Biological invasions are a key element in global change (Vitousek et al. 1997). Invasive species are among the top causes of losses in native biodiversity worldwide (Sala et al. 2000), and play a role in the imperilment of nearly half the extinct and endangered species in the U.S. (Wilcove et al. 1998). Due to the vast undeveloped areas of the state, Alaska has remained relatively less affected by invasive species than the rest of the United States. In the contiguous states and Hawaii, few areas are left that have not been disturbed by humans and invaded by exotic species (Shephard 2004). In order to protect our unique Alaskan biodiversity and prevent invasion-mediated change in Alaska, it is essential that we educate Alaska’s youth about the growing issue of invasive plants in Alaska.

Up until five years ago, factors such as climatic constraints on invasive plant growth and minimal human disturbance had led land managers and researchers to believe Alaska’s boreal ecosystems were relatively impenetrable to invasives (Shephard 2004). It has become increasingly apparent, however, that Alaska is not immune to exotic plant invasions. Warming climate (longer growing seasons, warmer winters and increased natural disturbances) and increased human disturbance (increased transport, road construction and maintenance) have increased the likelihood of invasive species spread throughout the state. Alaska’s non-native plants have largely been restricted to human population centers and roadsides (Shephard 2004). Several species, however, have recently established and spread into areas of natural disturbances adjacent to roads such as wildfire scars (Cortes-Burns et al. 2007; Villano 2008) and glacial river floodplains (Wurtz et al. 2006). Alaska appears to be at the start of the invasion process that occurred in the rest of the United States about five decades ago (Carlson and Shephard 2007).

Alaska is in the unique position to take preventative measures against invasive outbreaks in our pristine ecosystems. To protect our unique native plant communities we must control existing invasive plant populations in places where they are likely to spread into natural areas and reduce the influx of invasive plants in developed areas (Carlson and Shephard 2007). The most cost-effective way to achieve these imperatives is through continued research and education on invasive plants in Alaska, both informing precise control efforts and building public awareness and cooperation.

This educator’s guide will focus on three primary themes important to understanding and preventing invasive spread in Alaska: 1) Identify and investigate non-native and invasive plants in boreal and arctic ecosystems; 2) Explore the interactions between invasive plants and our native ecosystems, including the impacts invasive plants can have on Alaskan vegetation and wildlife, and the role climate change might have on invasive plant spread; and 3) Realize the role society plays in the spread of invasive plants, including the potential for Alaskan youth to help reduce invasive plant spread and protect our unique habitats.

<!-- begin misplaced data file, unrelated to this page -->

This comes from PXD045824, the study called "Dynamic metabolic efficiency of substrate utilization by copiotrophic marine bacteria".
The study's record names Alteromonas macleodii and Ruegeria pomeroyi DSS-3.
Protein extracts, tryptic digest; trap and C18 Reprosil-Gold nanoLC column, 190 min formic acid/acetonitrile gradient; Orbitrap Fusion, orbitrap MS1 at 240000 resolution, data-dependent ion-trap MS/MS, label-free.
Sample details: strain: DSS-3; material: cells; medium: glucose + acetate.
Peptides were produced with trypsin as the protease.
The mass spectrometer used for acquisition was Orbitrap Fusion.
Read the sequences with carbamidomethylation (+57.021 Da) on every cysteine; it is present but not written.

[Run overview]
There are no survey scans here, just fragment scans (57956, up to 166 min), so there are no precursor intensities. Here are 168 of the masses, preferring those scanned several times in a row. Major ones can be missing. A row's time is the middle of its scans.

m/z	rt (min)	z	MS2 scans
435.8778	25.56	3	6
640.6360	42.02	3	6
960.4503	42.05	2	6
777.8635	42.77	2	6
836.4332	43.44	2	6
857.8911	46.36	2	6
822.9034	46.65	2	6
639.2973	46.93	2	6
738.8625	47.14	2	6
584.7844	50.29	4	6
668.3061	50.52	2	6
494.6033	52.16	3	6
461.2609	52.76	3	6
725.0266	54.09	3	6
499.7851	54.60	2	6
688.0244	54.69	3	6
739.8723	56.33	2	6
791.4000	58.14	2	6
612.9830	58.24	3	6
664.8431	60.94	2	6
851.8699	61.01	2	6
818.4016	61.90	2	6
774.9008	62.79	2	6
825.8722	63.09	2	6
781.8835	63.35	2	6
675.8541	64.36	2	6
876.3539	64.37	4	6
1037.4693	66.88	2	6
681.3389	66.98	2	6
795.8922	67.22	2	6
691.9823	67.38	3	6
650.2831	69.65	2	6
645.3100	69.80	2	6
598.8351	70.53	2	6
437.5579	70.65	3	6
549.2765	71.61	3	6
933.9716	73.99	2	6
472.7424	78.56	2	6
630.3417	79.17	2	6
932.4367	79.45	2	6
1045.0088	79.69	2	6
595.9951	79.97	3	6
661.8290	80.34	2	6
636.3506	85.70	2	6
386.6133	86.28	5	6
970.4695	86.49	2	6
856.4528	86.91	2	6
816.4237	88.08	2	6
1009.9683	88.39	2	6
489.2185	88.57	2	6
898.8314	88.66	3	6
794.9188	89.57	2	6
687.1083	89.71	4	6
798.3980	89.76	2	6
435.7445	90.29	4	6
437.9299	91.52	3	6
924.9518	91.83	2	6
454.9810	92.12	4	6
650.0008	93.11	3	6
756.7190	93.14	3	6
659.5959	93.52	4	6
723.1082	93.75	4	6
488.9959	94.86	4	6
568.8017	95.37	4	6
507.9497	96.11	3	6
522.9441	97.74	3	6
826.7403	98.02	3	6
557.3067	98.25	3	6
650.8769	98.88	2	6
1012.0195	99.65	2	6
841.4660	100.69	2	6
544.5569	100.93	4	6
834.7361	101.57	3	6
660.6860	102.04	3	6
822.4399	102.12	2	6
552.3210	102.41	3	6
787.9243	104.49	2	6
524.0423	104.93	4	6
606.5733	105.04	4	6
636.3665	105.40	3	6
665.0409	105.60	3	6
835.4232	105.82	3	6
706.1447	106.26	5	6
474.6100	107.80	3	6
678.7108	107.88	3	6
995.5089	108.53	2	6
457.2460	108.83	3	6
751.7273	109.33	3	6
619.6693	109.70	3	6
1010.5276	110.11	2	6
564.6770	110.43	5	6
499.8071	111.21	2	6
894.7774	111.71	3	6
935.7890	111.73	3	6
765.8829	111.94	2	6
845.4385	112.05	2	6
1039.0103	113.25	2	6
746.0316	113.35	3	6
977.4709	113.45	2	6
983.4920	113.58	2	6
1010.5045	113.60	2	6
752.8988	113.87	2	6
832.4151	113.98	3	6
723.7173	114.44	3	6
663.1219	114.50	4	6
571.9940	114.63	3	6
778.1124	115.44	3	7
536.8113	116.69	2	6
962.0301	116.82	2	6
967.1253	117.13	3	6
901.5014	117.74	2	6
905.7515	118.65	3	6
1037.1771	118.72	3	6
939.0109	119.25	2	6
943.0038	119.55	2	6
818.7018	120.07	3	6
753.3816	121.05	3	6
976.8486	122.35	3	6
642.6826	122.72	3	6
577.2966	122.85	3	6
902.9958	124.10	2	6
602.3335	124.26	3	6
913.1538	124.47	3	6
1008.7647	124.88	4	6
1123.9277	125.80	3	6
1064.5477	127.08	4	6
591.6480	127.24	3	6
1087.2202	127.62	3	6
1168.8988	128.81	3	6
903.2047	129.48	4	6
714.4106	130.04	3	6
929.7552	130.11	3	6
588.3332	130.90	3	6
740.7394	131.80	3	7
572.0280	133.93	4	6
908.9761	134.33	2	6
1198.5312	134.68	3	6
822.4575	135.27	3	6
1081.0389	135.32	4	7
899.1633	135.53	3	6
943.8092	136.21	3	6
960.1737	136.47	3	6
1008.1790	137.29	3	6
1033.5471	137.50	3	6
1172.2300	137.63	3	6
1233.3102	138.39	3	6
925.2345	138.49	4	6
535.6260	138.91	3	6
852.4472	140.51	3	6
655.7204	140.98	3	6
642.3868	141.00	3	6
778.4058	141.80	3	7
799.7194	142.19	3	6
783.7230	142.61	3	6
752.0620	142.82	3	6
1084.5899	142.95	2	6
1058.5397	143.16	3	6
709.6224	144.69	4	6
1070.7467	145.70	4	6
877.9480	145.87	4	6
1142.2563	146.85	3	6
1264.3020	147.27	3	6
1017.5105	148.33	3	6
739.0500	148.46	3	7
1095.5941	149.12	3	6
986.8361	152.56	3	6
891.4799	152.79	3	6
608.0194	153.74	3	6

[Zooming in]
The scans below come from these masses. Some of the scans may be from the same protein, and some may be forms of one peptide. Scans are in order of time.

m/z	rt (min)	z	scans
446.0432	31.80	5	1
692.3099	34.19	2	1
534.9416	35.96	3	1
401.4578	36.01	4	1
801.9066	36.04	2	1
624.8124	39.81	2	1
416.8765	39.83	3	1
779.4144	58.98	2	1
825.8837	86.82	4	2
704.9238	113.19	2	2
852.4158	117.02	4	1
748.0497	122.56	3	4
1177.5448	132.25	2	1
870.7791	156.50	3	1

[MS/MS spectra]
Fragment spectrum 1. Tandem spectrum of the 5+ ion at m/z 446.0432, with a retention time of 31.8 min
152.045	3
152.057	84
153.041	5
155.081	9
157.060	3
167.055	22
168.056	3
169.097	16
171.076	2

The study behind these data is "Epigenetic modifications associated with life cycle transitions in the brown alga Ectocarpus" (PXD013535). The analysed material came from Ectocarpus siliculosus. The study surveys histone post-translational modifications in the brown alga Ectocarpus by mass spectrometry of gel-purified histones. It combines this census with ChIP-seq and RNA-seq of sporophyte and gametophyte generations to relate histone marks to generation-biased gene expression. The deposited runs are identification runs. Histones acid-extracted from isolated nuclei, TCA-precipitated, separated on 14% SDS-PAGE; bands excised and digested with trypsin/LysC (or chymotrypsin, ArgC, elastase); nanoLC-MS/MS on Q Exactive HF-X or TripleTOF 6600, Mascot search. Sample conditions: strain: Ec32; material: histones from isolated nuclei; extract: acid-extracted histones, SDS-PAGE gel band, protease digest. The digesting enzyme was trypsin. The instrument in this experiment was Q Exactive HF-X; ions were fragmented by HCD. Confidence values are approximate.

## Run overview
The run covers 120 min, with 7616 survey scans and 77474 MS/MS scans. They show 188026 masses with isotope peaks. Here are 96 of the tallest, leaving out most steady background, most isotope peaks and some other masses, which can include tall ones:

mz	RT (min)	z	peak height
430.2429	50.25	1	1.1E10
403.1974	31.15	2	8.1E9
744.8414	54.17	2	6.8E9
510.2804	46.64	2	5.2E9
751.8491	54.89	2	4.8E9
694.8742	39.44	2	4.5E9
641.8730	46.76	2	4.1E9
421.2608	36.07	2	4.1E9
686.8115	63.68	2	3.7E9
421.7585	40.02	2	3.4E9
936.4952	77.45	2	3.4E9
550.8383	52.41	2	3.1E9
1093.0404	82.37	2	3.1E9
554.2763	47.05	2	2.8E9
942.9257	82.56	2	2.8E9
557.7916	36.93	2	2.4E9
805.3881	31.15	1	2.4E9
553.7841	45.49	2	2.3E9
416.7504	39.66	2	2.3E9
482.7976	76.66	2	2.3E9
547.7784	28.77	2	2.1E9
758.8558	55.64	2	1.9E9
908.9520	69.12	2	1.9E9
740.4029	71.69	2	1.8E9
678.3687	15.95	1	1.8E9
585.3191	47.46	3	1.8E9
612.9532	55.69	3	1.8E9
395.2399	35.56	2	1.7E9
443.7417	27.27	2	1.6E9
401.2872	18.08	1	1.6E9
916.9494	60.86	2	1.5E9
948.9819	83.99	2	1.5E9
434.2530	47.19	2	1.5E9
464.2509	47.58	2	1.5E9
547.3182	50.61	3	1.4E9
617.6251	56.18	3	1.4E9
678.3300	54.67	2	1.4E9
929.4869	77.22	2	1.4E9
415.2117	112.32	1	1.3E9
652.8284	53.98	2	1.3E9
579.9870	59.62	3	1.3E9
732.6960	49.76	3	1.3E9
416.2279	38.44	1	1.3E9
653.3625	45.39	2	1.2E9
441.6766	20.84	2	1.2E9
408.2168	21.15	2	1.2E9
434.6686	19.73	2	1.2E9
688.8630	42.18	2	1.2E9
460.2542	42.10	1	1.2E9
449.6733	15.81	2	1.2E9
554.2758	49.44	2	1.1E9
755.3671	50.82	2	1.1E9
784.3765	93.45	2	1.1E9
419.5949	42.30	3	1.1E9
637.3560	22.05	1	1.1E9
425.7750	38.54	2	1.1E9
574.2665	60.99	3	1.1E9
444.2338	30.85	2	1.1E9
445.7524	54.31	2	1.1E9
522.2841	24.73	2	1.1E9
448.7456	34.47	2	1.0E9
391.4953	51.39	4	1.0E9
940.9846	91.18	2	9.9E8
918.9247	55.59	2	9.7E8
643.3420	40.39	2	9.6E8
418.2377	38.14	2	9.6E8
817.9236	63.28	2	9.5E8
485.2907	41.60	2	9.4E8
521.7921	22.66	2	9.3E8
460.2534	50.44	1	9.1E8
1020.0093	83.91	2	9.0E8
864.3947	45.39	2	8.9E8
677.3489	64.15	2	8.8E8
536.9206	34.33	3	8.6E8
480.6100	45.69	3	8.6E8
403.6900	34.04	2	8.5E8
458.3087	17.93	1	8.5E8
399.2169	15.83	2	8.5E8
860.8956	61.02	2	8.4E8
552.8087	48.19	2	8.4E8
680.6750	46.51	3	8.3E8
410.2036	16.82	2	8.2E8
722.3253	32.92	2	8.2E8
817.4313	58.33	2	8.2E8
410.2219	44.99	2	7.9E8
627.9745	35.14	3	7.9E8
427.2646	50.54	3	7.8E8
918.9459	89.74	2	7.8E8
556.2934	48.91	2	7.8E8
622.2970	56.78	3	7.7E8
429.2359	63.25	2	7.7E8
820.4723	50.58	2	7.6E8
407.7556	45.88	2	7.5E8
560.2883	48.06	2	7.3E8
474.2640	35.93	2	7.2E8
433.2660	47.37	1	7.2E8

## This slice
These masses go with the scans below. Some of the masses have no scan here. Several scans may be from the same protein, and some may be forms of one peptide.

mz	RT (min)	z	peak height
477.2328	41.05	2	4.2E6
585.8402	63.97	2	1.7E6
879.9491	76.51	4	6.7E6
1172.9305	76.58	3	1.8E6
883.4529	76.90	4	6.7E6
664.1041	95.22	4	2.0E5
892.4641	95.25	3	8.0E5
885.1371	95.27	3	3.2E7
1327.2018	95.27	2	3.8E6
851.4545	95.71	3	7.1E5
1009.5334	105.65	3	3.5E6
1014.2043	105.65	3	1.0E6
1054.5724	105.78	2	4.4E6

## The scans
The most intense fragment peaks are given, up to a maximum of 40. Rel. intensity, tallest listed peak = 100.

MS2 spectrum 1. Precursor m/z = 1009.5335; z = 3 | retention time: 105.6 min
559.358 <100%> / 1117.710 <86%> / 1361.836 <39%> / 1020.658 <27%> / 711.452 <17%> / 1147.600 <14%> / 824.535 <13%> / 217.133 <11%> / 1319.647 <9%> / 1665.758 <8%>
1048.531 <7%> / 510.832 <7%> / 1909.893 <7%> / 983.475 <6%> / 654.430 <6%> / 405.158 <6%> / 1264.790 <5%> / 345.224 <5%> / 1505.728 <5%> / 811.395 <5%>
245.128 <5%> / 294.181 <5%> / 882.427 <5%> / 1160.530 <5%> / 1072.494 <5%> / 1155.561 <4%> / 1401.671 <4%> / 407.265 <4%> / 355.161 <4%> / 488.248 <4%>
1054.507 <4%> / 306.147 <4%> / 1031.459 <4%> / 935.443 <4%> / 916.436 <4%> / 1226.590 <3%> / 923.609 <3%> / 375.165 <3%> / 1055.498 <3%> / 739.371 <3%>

Our hope was to provide teachers with lessons that allow then to teach about plants and ecosystems, two important content strands in the Alaska State Life Science Standards, in a new, exciting, and meaningful way. The lessons in this unit of study allow students to be active citizen scientists, problem solvers, and participants in conservation efforts. In addition, our guide aims to fill a void in classroom materials available on this growing issue in Alaska and bring the Alaska Committee for Noxious and Invasive Plant Management a step closer to achieving their strategic goal of widespread K-12 invasive plants education in the state.

We hope that WEED WACKERS will reach thousands of Alaskan students at their most impressionable ages, and inspire them to go from the classroom to teach their families about invasive plants. We know that the children of today will create the attitudes of tomorrow, and will continue to decide to preserve and protect Alaska’s wild places.

-Katie Villano and Chris Villano, 2008

Works Cited:

Carlson, M. L., and M. Shephard. 2007. Is the spread of non-native plants in Alaska accelerating? In, Harrington,T. B., and Reichard, S. H. (eds.), Meeting the Challenge: Invasive Plants in Pacific Northwestern Ecosystems, PNW-GTR-694. Portland, Oregon: USDA, Forest Service, PNW Research Station.

Cortes-Burns, H., I. Lapina, S. Klein, and M. L. Carlson. 2007. BLM-BAER final report- invasive plant species monitoring and control: areas impacted by 2004 and 2005 fires in interior Alaska. Alaska Natural Heritage Program. Technical report.

Sala, O. E., et al. 2000. Global biodiversity scenarios for the year 2100. Science 287: 1770-1774.

Shephard, M. 2004. Status of Exotic Invasive Organisms in Alaska. USDA Forest Service. Anchorage, AK.

Villano, K. L. 2008. Wildfire burn susceptibility to invasive plant colonization in black spruce forests of interior Alaska. Master’s thesis. University of Alaska Fairbanks.

Vitousek, P.M. et al. 1997. Introduced species: a significant component of human-caused global change. New Zealand Journal of Ecology 21: 1-16.

Wilcove, D.S., D. Rothstein, J. Dubow, A. Phillips, and E. Losos. 1998. Quantifying threats to imperiled species in the United States. BioScience 48: 607-615.

Wurtz, T., M. Macander, and B.T. Spellman. 2006. Spread of an invasive plant on Alaska’s roads and river networks. U.S.D.A. Forest Service, Pacific Northwest Research Station. Technical report.